Journalists breaking tradition in coverage
WASHINGTON - The images coming out of Haiti are more graphic than those from recent natural disasters, and from the wars in Iraq and Afghanistan. It is not clear whether this reflects the magnitude of the disaster, or some change in the willingness of newspapers and other media to accurately present the full horror of the earthquake that devastated the desperately poor nation on Tuesday afternoon.
Or is Haiti simply an exception? Is there something about the essential status of the entire country and its people that gives the media new license?
The usual conventions of suggesting instead of displaying trauma seem to have been punctured, at least for now. Bodies caked in dust and plaster, faces covered in blood, the dead stacked in the streets without sheets to hide them - these are all violations of the unwritten code that death can only be seen, in the established etiquette of the mainstream media, by analogy or metaphor or discreet substitute.
On Friday, The Washington Post ran a picture of a young girl, seen from behind, her torso crushed by the weight of fallen concrete. The New York Times ran a picture of a dead man on a makeshift stretcher, covered in the white dust that makes so many of the bodies - living or dead - look sculptural. The BBC’s website featured a warning about the graphic nature of its image gallery, which included a young girl looking up imploringly at the camera while a man, half buried in rubble and his face turned away, bled profusely down his back. Old ladies are seen disheveled and almost naked; the bandages on children do not hide the gore.
Images of war, especially the wars the United States has been fighting for almost a decade now, are always politicized. Graphic representation of death is explosive, and it is customary in this country to control it, for fear of inflaming passions, either for or against the conflict. In recent years, and in contrast to millenniums of history in which wounds and blood were proudly displayed by warriors (come back with your shield, or on it, the Greeks said), the soldier’s privacy has been seen as paramount. And so in the United States, images of wartime suffering are intricately referential but rarely graphic: a shattered car, but not its occupants; blood on the ground, but not the body that bled; clothing scattered among rubble, but not the people who once lived there.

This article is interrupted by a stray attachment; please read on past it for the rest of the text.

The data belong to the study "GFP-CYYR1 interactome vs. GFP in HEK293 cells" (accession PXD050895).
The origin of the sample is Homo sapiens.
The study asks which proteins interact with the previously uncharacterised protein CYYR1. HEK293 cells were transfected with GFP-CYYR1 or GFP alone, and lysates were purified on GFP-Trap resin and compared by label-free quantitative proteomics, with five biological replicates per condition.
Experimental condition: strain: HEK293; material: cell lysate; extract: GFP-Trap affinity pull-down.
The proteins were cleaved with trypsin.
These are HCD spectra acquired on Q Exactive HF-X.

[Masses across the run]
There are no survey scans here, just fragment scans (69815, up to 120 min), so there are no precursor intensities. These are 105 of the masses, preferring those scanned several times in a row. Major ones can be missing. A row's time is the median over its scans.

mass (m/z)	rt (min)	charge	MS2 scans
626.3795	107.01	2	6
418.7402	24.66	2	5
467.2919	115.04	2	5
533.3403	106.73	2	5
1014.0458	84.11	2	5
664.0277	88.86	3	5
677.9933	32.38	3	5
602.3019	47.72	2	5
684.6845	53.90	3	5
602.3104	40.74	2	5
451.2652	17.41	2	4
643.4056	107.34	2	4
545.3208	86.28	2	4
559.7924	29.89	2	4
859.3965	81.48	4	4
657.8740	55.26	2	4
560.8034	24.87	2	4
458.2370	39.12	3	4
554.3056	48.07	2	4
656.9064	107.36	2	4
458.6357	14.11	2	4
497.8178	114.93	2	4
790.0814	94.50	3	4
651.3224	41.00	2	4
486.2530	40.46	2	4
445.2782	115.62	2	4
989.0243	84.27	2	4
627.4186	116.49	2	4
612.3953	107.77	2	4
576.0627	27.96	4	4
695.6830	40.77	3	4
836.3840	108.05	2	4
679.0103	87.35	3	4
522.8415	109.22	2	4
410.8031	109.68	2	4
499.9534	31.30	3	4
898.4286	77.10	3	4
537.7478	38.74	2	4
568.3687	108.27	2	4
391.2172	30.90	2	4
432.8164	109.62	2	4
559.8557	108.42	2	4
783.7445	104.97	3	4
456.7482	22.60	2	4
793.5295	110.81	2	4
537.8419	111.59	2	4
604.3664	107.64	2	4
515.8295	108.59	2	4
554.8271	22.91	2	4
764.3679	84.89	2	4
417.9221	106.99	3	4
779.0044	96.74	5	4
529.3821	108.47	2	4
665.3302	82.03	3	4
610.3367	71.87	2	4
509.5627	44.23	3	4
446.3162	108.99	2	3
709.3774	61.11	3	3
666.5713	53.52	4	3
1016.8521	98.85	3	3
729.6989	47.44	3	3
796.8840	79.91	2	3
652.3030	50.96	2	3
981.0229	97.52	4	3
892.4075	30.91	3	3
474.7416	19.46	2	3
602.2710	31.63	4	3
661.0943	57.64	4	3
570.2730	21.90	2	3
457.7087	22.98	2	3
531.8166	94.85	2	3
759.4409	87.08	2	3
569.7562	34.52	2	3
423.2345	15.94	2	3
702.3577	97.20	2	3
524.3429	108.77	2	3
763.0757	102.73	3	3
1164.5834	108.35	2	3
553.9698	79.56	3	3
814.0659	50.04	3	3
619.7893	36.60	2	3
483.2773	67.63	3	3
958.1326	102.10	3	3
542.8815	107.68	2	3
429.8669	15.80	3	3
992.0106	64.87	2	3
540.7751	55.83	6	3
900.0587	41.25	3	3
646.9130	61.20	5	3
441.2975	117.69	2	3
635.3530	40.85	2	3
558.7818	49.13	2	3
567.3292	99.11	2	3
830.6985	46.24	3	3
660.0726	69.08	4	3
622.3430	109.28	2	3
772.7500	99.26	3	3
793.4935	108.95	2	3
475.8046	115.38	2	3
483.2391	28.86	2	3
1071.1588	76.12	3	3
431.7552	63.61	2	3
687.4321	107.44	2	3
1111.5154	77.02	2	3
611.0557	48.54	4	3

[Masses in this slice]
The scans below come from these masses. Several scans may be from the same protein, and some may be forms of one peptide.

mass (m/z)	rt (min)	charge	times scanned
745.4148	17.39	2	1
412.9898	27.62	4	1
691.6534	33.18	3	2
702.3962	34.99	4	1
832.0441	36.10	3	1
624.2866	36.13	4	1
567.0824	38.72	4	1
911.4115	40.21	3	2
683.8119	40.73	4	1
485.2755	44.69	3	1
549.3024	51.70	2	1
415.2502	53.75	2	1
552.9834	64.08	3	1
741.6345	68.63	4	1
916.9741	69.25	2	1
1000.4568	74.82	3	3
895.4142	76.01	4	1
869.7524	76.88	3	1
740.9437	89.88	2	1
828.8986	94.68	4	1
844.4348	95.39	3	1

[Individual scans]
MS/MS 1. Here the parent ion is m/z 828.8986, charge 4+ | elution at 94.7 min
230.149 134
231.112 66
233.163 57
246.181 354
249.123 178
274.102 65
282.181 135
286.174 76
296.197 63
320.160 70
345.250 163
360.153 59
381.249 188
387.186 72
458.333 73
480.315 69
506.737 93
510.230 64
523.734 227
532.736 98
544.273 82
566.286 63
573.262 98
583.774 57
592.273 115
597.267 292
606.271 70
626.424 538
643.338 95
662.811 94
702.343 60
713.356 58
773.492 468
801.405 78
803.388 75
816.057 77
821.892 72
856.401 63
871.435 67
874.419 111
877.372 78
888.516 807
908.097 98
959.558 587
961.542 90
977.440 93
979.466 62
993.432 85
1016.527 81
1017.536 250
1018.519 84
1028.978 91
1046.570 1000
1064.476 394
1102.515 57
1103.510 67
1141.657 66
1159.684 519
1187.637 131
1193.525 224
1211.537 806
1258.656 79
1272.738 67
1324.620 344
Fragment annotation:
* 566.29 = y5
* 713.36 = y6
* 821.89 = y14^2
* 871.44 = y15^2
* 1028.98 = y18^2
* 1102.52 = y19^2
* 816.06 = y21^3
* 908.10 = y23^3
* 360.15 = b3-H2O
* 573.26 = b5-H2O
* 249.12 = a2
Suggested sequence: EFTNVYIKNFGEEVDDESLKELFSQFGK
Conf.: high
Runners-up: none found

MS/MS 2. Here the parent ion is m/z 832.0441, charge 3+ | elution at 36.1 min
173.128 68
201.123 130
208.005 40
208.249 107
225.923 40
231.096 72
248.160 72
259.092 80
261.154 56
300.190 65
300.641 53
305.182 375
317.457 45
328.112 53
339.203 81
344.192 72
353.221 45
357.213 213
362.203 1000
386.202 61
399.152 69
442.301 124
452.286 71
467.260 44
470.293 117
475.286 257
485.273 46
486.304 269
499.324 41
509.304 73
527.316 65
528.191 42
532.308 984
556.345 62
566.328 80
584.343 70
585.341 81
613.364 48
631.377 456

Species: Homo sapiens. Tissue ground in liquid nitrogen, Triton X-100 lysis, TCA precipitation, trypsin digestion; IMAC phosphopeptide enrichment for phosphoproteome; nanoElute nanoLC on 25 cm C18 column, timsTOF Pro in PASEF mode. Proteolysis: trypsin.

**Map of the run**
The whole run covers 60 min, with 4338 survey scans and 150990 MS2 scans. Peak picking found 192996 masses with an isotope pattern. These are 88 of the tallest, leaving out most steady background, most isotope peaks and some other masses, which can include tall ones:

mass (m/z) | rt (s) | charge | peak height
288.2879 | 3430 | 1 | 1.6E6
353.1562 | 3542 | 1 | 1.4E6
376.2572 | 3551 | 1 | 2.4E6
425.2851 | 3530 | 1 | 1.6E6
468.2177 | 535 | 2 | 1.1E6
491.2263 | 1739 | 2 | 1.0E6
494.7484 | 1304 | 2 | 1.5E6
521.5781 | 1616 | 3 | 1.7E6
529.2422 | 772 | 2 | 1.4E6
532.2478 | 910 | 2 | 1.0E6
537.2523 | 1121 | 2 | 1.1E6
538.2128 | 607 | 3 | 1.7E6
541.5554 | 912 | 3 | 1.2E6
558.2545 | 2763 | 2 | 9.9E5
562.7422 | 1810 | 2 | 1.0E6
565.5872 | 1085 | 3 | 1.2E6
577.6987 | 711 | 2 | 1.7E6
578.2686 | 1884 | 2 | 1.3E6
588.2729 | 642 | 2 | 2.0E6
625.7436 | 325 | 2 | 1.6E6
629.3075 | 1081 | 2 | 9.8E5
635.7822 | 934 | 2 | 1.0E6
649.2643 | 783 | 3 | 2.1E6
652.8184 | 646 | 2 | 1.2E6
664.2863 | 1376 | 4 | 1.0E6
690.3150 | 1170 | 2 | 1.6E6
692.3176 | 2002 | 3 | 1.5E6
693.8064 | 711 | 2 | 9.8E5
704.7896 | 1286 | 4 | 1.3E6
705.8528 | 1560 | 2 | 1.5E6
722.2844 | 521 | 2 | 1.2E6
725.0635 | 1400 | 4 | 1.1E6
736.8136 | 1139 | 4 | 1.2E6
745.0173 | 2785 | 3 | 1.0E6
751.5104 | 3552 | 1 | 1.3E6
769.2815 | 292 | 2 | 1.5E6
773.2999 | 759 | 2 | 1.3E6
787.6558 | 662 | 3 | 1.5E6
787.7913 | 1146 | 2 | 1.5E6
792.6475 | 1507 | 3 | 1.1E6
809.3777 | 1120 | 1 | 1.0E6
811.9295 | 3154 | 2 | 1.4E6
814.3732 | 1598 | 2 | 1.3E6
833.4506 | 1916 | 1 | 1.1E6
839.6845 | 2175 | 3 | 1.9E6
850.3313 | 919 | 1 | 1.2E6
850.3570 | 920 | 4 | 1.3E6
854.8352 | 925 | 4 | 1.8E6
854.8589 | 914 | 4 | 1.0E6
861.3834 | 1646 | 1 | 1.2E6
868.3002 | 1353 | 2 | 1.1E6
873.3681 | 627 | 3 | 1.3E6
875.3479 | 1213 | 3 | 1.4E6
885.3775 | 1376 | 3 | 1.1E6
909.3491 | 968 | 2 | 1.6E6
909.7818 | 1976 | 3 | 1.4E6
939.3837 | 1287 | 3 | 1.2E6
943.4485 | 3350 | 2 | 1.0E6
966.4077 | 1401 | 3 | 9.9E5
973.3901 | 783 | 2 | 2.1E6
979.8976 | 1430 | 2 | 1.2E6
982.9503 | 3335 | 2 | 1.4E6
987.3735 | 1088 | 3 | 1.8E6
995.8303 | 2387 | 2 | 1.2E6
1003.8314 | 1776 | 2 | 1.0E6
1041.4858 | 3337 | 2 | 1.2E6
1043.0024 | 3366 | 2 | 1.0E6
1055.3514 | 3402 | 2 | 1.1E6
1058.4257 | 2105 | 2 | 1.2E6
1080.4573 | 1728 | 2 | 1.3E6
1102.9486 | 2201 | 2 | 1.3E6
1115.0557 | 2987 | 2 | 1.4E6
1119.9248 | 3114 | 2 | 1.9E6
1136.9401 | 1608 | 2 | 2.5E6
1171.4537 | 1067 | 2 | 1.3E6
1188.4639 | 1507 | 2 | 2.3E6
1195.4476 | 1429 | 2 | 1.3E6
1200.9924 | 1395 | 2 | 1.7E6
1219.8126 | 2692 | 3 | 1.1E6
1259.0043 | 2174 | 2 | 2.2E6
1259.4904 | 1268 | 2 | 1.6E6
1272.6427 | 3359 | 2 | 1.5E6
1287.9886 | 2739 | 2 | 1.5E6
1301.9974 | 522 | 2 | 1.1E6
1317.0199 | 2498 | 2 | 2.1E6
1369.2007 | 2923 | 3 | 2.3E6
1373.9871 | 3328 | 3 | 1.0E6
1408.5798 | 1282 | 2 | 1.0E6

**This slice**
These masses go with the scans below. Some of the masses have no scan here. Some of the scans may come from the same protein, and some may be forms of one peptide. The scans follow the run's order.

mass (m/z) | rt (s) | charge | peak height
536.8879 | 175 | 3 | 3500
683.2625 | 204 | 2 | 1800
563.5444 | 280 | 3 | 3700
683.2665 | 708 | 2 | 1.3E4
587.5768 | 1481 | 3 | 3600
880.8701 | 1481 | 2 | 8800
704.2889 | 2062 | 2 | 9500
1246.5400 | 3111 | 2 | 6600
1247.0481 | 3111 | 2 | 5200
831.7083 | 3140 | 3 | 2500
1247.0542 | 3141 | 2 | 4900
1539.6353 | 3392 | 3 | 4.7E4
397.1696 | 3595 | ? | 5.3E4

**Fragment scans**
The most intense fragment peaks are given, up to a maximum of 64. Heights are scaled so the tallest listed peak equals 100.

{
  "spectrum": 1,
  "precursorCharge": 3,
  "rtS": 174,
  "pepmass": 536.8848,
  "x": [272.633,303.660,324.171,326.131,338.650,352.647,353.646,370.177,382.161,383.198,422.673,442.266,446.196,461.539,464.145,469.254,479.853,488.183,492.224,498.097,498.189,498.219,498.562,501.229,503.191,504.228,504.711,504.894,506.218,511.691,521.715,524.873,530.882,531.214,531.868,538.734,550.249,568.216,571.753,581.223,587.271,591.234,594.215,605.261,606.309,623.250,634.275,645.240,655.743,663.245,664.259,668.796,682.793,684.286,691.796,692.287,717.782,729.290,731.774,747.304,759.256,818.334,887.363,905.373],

The fear of violating the victim’s privacy, which is a strange and dubious scruple, is not in operation in Haiti. After years of hinting at horror, the scales have fallen, the camera is unsheathed as a seemingly transparent window on misery, and journalists are allowed to show the worst, and say with the blunt, desperate urgency of the best journalism: Look.
More than anything else, however, the willingness to look this disaster square on reflects the problematic, even embarrassing status of Haiti. It was a country tossed aside, seemingly consigned to the status of a street person whose needs are intractable. There were, of course, years of engagement and disengagement, as the United States and countries from around the hemisphere intervened (often disastrously) in Haitian politics. There were UN resolutions, peacekeepers, and aid efforts. But with devastating hurricanes, a failed political system, corruption, coups, and riots, Haiti became the very definition of a failed state. To be blunt: It came to seem as though the people of Haiti had no status.
If you believe that, then it is impossible to violate their privacy.